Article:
As you might divine, I am a fanboi for this tool. It was so cheap, and now i feel not having it was holding me back. I solder QFN on a regular basis without breaking a sweat. Give it some consideration, it was much cheaper than I thought and it will probably last forever for light-medium duty work.
ian (author)  ian7 years ago
Oh yeah, and it has a blue LED. That makes everything cooler!
gardenyu8 years ago
Hello: I wonder if this converter can step up from 12V DC to 300V DC, if so, what is the main component to change? Thanks a lot.
lemonyx8 years ago
Hi Ian Great job on the PS. Having a problem finding R2 & R3, do you have mfg #'s? I'll be building your PIC programer as well. Hope to hear form you. Thanks Charles
ian (author)  lemonyx8 years ago
R2 is a 470 ohm resistor (standard and common from the r13 resistor range), you should be able to get it anywhere, even radioshack. R3 is a 1k (1000 ohm) linear trimmer resistor (linear potentiometer). This is also super common. It has three legs and looks like a plastic screw. You can substitute other values as well, but I find 1000ohms to give good range and acceptable fine adjustment (see the spreadsheet to estimate the voltage range with different feedback resistors). I just use a single turn pot, though many recomend a multi-turn pot for fine tuning. I've don't think its worth it - the single turn is so cheap (0.10 vs ~2.00 for a good multi-turn). In the dozens of SMPS I've made, I've never had a problem setting the right voltage with a single turn pot. Good luck! Ian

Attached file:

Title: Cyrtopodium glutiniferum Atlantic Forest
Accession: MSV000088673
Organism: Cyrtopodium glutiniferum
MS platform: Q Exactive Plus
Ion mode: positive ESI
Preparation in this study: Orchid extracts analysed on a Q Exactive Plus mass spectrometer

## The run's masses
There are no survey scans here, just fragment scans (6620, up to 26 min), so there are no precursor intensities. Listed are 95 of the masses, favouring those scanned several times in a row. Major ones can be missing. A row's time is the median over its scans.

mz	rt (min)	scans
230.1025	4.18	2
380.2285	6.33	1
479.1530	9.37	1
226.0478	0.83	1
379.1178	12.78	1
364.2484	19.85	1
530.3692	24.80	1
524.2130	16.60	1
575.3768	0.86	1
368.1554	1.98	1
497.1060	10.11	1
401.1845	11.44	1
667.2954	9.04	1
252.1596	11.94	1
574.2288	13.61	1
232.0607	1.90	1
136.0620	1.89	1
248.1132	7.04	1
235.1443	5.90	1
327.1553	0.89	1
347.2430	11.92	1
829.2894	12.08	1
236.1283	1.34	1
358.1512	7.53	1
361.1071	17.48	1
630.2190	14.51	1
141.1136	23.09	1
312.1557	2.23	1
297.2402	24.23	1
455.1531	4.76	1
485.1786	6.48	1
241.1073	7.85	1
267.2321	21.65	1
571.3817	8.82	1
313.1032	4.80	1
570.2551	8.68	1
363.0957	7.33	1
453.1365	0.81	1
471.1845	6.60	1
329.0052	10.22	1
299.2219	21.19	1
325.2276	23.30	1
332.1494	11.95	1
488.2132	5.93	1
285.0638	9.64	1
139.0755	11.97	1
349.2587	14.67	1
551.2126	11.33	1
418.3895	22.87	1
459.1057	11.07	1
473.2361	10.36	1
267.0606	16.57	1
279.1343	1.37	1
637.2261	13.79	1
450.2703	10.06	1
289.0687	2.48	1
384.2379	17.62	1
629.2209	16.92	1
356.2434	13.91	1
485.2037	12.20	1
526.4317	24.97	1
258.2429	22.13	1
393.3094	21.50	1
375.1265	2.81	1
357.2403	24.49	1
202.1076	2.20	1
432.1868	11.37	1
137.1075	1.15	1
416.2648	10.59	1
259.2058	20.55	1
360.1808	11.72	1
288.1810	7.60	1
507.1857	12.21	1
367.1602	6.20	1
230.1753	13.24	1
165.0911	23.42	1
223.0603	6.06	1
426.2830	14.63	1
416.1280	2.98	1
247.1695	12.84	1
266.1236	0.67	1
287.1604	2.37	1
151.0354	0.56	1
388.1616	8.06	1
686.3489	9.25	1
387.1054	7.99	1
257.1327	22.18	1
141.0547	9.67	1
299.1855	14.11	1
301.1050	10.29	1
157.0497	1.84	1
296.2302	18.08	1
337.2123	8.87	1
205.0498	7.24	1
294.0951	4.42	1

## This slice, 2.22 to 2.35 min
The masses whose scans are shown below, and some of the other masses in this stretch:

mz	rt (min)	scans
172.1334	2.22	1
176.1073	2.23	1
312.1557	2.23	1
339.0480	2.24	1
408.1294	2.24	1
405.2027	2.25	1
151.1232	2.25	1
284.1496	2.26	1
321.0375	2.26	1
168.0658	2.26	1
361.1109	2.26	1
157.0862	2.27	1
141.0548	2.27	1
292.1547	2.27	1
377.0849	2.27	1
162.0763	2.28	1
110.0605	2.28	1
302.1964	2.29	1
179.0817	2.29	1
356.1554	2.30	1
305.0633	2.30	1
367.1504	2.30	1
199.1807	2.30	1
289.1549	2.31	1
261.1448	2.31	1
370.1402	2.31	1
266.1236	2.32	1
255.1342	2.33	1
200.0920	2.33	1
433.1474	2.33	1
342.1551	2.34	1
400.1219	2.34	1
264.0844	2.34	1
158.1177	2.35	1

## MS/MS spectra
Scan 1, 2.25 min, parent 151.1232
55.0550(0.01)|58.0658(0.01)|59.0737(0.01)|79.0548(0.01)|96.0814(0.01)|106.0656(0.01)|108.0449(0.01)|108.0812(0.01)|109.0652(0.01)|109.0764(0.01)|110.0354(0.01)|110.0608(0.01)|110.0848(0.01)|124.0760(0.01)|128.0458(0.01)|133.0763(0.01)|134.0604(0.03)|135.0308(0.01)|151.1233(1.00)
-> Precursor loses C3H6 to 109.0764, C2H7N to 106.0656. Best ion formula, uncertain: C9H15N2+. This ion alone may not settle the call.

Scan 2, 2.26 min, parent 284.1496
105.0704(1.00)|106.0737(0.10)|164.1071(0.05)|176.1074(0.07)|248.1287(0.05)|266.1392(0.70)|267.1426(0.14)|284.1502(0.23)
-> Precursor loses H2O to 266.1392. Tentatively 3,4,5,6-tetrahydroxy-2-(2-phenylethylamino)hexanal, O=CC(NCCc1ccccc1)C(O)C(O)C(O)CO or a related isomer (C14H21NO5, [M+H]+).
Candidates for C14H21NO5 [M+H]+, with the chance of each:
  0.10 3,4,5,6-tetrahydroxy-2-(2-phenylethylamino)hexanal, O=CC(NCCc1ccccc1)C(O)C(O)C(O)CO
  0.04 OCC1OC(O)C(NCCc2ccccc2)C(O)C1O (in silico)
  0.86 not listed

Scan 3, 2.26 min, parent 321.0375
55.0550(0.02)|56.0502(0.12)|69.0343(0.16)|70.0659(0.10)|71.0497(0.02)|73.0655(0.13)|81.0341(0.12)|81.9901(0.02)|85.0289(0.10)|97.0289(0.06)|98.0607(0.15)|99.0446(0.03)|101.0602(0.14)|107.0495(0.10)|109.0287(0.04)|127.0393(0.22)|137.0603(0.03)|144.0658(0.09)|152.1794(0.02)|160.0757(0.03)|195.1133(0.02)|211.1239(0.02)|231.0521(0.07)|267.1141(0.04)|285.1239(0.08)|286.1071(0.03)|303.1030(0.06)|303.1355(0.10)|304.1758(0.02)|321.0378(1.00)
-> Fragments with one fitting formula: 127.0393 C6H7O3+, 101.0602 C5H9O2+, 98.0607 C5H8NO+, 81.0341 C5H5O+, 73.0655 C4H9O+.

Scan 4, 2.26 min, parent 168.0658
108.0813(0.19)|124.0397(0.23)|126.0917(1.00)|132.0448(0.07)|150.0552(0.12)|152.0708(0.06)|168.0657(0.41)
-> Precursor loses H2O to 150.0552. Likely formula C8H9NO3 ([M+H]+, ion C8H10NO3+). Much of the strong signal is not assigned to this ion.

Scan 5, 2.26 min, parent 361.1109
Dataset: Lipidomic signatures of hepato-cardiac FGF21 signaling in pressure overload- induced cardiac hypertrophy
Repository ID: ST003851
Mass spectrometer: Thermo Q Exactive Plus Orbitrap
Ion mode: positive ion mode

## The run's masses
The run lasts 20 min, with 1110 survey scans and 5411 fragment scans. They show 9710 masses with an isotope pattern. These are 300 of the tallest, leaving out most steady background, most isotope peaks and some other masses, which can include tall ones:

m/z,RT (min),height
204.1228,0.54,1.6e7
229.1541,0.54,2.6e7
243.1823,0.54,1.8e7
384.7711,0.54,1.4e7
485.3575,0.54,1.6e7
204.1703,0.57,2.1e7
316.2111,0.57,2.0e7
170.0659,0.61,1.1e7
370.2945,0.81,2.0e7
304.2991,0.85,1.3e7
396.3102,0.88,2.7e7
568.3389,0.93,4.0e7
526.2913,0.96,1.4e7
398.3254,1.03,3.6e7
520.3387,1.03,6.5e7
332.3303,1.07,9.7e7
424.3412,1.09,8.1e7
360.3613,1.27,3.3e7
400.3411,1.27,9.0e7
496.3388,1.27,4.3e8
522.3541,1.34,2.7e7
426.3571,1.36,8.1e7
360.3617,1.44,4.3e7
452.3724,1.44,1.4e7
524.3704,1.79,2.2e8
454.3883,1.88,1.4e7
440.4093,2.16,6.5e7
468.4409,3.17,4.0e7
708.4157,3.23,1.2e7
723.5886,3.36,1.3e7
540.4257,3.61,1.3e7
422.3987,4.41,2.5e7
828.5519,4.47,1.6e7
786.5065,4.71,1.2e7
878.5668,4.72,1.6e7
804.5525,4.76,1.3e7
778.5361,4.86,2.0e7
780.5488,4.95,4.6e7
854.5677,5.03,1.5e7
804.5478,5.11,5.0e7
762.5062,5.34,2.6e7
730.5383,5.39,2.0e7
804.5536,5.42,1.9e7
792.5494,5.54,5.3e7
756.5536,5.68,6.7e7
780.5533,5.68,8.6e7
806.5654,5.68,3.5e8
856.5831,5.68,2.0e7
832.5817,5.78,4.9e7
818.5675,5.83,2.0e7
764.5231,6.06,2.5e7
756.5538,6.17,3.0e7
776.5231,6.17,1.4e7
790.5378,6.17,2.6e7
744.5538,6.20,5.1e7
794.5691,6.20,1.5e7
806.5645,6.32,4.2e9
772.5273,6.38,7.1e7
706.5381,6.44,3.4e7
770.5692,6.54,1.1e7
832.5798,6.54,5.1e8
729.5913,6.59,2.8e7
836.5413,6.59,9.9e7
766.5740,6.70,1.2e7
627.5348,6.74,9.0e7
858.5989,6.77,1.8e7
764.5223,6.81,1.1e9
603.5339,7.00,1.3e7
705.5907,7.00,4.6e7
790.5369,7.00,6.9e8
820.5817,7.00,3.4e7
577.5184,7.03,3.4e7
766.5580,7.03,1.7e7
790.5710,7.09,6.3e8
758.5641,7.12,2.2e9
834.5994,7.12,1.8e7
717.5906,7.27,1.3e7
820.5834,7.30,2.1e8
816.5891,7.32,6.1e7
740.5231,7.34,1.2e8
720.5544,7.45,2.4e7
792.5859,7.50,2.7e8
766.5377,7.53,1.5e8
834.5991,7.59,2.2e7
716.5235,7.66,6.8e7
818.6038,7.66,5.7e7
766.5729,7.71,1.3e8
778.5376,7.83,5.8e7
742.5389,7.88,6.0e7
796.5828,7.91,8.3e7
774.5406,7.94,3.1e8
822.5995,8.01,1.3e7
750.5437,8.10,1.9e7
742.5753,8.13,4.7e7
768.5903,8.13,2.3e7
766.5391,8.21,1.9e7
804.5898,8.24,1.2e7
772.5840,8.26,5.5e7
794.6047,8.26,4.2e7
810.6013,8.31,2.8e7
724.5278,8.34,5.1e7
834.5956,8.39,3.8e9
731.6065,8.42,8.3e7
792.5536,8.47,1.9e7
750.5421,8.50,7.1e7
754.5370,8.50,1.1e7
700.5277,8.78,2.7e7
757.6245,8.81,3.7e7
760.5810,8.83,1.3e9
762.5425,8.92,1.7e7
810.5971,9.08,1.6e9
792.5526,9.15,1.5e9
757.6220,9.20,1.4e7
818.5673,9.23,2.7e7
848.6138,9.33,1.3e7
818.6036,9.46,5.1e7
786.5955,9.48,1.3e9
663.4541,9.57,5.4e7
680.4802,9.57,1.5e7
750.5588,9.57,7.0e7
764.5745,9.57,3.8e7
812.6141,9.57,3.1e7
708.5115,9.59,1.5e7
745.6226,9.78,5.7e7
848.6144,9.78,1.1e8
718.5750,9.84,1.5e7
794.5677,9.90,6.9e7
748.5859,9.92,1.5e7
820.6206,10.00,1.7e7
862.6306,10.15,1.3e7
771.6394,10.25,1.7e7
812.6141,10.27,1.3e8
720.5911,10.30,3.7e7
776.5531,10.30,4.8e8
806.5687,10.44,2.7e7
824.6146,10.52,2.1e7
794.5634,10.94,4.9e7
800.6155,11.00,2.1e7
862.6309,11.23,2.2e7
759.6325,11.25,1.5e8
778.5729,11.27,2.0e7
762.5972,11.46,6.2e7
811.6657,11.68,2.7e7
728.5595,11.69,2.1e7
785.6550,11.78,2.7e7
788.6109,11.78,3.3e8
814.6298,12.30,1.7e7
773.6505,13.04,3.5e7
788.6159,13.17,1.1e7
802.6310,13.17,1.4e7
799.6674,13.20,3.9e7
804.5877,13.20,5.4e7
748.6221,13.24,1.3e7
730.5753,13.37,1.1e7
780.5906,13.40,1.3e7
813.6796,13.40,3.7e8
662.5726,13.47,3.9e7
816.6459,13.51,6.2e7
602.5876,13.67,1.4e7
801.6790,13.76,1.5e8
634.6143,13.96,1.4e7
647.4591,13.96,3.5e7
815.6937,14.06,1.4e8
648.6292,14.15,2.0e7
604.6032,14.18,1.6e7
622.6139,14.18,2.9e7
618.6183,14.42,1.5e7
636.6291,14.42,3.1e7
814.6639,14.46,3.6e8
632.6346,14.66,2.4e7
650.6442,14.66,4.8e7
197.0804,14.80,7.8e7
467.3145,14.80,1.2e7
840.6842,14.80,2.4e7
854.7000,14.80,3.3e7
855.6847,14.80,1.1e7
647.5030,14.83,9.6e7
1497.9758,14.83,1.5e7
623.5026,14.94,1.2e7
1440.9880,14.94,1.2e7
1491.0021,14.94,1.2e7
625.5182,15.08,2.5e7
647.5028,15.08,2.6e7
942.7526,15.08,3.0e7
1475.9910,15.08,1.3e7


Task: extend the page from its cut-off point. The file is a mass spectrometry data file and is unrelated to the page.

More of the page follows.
Mao Mao8 years ago
Hi... Sorry if I missed it but how many Nixies can you light with this PSU? (at once I mean) Thanks - Shahar
ian (author)  Mao Mao8 years ago
Depends on how much current each one gets, how big your coil is, and how high the input voltage is. Use the spreadsheet on step 2 to find this out: